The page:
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By Dana Blankenhorn
| June 2, 2017
Brian Katt via Wikipedia
The assumption of many investors is that as oil goes, so goes the stock of Exxon Mobil Corporation (XOM). But, that’s not true, at least not so far in 2017.
While the price of oil has fluctuated wildly this year, and now sits 8.55% below where it started, shares of the oil giant have remained fairly stable, falling in price early in the year when prices were highest, and holding up through oil’s dips.
As our Vince Martin wrote recently, XOM stock is not going anywhere any time soon. But, this does not mean it’s unattractive to all investors. Income investors will appreciate the 77 cents per share dividend, now yielding 3.79%. That’s still significantly more than you’ll get with 30-year U.S. Treasury bonds.
Management increased that dividend this year, from 75 cents, despite failing to match the dividend with earnings in 2016. They’re confident in the payout, and you should be, too.
Prices and data are from the original InvestorPlace story published on May 30, 2017. Click on ticker-symbol links in each slide for current prices and more.
Baytownbert via Wikimedia
As I noted in my own review of the first quarter, Exxon is earning more money this year while pumping less oil. It is investing heavily in its “downstream” operations, in refining and marketing, and also with a new chemical plant it is building with Saudi help near Corpus Christi and a plastics plant expansion it just opened near Houston.
The fate of Exxon stock is tied less to oil than to Trump. Former CEO Rex Tillerson is now Secretary of State, and the company’s priorities in international production and domestic refining are in line with those of the Administration.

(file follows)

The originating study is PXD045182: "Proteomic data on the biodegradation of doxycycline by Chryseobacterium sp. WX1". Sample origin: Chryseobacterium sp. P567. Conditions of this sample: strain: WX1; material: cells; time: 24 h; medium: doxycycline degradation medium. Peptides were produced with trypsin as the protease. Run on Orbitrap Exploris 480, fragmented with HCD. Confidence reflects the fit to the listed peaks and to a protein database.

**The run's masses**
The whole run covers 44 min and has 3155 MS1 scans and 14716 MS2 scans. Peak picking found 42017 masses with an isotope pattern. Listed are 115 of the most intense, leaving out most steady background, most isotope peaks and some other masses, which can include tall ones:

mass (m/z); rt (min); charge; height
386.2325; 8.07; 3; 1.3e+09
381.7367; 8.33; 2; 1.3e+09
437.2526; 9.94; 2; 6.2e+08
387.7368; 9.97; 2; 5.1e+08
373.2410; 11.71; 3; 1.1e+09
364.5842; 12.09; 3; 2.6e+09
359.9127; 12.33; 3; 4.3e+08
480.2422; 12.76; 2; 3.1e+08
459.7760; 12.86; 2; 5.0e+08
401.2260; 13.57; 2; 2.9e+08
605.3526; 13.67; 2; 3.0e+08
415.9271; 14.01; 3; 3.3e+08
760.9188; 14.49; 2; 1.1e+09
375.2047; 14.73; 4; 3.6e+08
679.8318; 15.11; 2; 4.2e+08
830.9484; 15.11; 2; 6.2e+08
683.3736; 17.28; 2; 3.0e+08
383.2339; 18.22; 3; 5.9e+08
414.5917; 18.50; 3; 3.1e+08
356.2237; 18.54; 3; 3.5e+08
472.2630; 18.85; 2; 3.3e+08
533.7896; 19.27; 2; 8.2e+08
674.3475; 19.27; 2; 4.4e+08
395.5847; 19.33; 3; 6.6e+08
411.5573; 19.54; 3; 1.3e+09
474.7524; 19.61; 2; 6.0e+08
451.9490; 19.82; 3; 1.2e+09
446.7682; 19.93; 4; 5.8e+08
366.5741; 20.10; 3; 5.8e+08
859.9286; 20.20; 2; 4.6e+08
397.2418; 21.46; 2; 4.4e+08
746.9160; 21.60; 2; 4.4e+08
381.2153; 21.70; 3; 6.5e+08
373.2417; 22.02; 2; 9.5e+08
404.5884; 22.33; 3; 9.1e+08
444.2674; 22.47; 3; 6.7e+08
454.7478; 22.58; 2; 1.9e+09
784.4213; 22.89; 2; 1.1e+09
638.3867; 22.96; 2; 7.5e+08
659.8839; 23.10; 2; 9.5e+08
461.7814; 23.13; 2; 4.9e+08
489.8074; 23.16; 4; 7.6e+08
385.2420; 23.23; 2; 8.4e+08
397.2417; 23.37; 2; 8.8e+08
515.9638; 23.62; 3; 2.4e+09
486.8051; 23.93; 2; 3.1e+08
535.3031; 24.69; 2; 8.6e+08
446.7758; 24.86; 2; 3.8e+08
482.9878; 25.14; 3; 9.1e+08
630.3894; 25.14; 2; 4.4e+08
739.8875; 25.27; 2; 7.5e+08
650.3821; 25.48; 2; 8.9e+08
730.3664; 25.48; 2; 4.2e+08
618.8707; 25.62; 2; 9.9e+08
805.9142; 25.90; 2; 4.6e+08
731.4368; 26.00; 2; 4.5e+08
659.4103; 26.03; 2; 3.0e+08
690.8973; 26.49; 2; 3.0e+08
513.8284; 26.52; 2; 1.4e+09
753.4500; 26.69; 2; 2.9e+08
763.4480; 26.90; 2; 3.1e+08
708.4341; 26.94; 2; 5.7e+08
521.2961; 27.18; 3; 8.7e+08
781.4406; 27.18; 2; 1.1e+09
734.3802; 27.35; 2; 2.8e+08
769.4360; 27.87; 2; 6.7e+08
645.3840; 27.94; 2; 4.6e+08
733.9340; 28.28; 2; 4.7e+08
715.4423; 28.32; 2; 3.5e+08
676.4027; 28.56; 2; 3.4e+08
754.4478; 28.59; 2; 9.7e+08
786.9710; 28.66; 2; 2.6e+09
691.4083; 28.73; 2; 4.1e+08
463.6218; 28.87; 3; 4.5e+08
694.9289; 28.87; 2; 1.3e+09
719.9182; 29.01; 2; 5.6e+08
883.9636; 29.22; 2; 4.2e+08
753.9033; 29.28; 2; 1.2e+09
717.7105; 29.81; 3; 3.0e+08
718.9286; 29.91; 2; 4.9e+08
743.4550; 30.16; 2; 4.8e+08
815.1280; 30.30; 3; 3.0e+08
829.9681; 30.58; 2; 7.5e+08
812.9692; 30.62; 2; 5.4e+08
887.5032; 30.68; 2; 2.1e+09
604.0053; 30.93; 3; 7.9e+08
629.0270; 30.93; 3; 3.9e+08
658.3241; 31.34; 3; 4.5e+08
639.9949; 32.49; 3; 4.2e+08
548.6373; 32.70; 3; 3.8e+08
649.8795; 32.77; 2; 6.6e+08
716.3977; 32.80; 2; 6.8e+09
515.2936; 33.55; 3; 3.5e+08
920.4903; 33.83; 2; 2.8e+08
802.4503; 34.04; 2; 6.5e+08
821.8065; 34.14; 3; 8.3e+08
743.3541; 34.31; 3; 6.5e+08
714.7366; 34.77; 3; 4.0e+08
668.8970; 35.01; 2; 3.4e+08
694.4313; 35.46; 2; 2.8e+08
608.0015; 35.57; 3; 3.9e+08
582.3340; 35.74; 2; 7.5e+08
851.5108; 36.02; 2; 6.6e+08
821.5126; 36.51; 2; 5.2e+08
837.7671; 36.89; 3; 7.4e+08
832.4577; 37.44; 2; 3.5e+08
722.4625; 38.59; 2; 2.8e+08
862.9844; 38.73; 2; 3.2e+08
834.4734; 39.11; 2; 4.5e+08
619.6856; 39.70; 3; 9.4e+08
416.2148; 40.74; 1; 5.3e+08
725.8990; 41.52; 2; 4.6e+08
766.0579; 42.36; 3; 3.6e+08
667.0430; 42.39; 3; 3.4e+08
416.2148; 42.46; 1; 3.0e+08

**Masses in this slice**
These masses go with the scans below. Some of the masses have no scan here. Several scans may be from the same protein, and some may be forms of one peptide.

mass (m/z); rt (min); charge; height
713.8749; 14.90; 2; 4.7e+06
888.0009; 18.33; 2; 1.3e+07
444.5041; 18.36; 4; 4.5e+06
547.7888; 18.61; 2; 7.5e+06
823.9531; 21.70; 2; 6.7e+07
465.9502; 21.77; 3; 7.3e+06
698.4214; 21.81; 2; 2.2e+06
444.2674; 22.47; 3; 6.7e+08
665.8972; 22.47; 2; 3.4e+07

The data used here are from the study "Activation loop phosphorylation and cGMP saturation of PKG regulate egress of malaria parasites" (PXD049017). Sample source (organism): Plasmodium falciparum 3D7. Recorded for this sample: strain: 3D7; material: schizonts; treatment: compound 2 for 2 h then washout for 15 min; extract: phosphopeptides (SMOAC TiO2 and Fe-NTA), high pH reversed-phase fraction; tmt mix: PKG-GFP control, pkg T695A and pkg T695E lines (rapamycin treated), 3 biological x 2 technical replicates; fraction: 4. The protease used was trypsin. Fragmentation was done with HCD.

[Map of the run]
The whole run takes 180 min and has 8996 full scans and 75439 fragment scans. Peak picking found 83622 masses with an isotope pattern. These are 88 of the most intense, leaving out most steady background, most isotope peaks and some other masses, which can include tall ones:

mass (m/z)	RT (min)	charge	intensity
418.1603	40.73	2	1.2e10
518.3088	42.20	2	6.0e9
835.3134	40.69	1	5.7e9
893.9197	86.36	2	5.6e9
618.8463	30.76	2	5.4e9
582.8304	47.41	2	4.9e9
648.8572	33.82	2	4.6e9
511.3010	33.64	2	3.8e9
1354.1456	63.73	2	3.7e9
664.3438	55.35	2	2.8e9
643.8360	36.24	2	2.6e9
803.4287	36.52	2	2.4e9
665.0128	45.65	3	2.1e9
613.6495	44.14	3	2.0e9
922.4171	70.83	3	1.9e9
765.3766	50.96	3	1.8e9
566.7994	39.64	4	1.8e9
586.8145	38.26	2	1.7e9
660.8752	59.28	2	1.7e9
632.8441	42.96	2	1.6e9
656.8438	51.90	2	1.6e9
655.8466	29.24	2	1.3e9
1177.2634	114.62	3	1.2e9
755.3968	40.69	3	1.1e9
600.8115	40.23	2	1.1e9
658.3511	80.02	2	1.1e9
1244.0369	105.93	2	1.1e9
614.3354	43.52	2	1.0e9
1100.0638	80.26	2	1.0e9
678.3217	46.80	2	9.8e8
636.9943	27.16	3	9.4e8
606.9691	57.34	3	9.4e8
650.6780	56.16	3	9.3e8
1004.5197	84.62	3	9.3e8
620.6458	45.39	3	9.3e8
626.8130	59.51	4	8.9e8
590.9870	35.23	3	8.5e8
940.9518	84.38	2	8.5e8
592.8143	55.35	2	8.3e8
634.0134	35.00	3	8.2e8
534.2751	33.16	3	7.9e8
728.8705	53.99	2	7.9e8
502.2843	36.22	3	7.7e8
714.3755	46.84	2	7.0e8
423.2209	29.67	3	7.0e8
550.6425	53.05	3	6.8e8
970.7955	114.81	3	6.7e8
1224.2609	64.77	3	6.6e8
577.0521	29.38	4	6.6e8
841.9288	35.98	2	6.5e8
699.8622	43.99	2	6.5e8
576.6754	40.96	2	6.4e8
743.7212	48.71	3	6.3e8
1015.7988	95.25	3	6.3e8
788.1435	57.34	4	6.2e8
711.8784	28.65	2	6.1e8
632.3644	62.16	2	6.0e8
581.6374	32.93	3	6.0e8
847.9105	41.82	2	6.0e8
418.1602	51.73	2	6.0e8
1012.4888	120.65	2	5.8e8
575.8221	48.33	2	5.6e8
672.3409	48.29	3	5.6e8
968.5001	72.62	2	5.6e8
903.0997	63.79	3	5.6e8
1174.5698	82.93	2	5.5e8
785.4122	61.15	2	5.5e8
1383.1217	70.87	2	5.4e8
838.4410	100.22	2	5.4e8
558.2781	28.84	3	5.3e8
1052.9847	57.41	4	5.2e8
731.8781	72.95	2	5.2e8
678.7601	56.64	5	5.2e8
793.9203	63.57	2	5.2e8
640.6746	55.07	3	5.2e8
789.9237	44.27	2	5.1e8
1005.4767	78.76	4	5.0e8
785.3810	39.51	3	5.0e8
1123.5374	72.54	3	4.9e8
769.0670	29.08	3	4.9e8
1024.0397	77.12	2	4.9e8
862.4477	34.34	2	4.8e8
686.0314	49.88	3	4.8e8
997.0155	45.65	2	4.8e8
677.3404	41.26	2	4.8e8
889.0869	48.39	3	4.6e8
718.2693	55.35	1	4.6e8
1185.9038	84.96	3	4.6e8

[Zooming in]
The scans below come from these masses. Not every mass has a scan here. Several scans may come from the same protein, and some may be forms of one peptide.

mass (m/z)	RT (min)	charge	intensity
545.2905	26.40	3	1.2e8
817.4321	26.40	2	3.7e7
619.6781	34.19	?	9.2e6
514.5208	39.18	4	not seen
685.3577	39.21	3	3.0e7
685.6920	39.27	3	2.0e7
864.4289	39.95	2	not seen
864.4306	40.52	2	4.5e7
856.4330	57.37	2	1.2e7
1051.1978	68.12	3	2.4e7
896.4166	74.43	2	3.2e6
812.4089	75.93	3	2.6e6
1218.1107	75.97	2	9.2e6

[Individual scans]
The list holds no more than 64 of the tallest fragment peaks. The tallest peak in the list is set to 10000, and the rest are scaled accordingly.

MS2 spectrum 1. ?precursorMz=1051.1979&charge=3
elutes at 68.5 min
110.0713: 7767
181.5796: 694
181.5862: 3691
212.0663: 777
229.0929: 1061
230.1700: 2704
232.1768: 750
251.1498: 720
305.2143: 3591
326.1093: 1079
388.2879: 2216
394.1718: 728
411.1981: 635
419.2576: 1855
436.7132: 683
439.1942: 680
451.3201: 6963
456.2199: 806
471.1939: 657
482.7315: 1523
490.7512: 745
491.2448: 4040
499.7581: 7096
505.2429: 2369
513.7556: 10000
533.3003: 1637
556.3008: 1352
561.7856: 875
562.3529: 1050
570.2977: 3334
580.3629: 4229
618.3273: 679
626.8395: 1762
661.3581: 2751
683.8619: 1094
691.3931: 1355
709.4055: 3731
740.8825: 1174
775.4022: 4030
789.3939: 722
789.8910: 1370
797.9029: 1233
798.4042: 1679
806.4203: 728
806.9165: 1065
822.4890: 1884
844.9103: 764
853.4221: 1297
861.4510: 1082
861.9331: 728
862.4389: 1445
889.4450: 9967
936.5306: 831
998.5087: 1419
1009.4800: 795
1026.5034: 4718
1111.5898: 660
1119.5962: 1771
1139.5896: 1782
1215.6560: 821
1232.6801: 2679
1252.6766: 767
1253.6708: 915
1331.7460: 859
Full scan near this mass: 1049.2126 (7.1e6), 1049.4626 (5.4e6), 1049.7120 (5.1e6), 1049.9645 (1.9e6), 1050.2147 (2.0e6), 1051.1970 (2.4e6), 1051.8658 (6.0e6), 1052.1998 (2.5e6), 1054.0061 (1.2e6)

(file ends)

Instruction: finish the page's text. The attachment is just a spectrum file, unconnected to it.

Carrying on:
Exxon management is betting that Trump can keep prices high enough, with downstream margins sufficient to justify the recent dividend hike and continuing investment. Still, that depends on making peace with OPEC, which was the real aim of his recent trip to the Middle East.
Stability in the oil price could thus fuel a rally in energy stocks, including XOM stock as well. Chart-watchers seem optimistic, and in that case, income investors might be advised to get in now.
Avda via Wikimedia
The longer-term trends are not nearly so sanguine for Exxon Mobil. These can be summed up in two words: electric cars.
Even if electrics use more natural gas, a prime electricity feedstock, than cars using gasoline, they have far fewer moving parts, and are expected to equal gas-powered cars in total cost of ownership as early as next year.
All they really need to achieve this is mass production, and the move early this decade to raise Corporate Average Fuel Economy (CAFE) standards to 60 miles per gallon for passenger cars by 2025 essentially guarantees the mass production of electrics long before that date.
The growth of autonomous cars, which could both cut consumer demand for new vehicles and cut the employment of drivers whose income fuels the economy, creates uncertainty in the fuel markets the likes of which haven’t been seen in many decades.
The replacement of Ford Motor Company (F) CEO Mark Fields this week with the head of its autonomous car unit, Jim Hackett, is also seen as bullish for both self-driving and autonomous vehicles, despite the fact that Hackett’s key experience was as head of office products company Steelcase and his most recent job before Ford was as athletic director at the University of Michigan.
The bottom line today remains just as it was in February — Exxon Mobil is a stock you buy for income, not for growth.
The recent weakness in XOM shares has been a great buying opportunity for investors, and speculation leading to a slightly higher stock price will close off that opportunity.
If you’re going to get into XOM stock, in other words, it’s best you get in now.
This article is by Dana Blankenhorn of InvestorPlace. As of this writing, he held shares of F.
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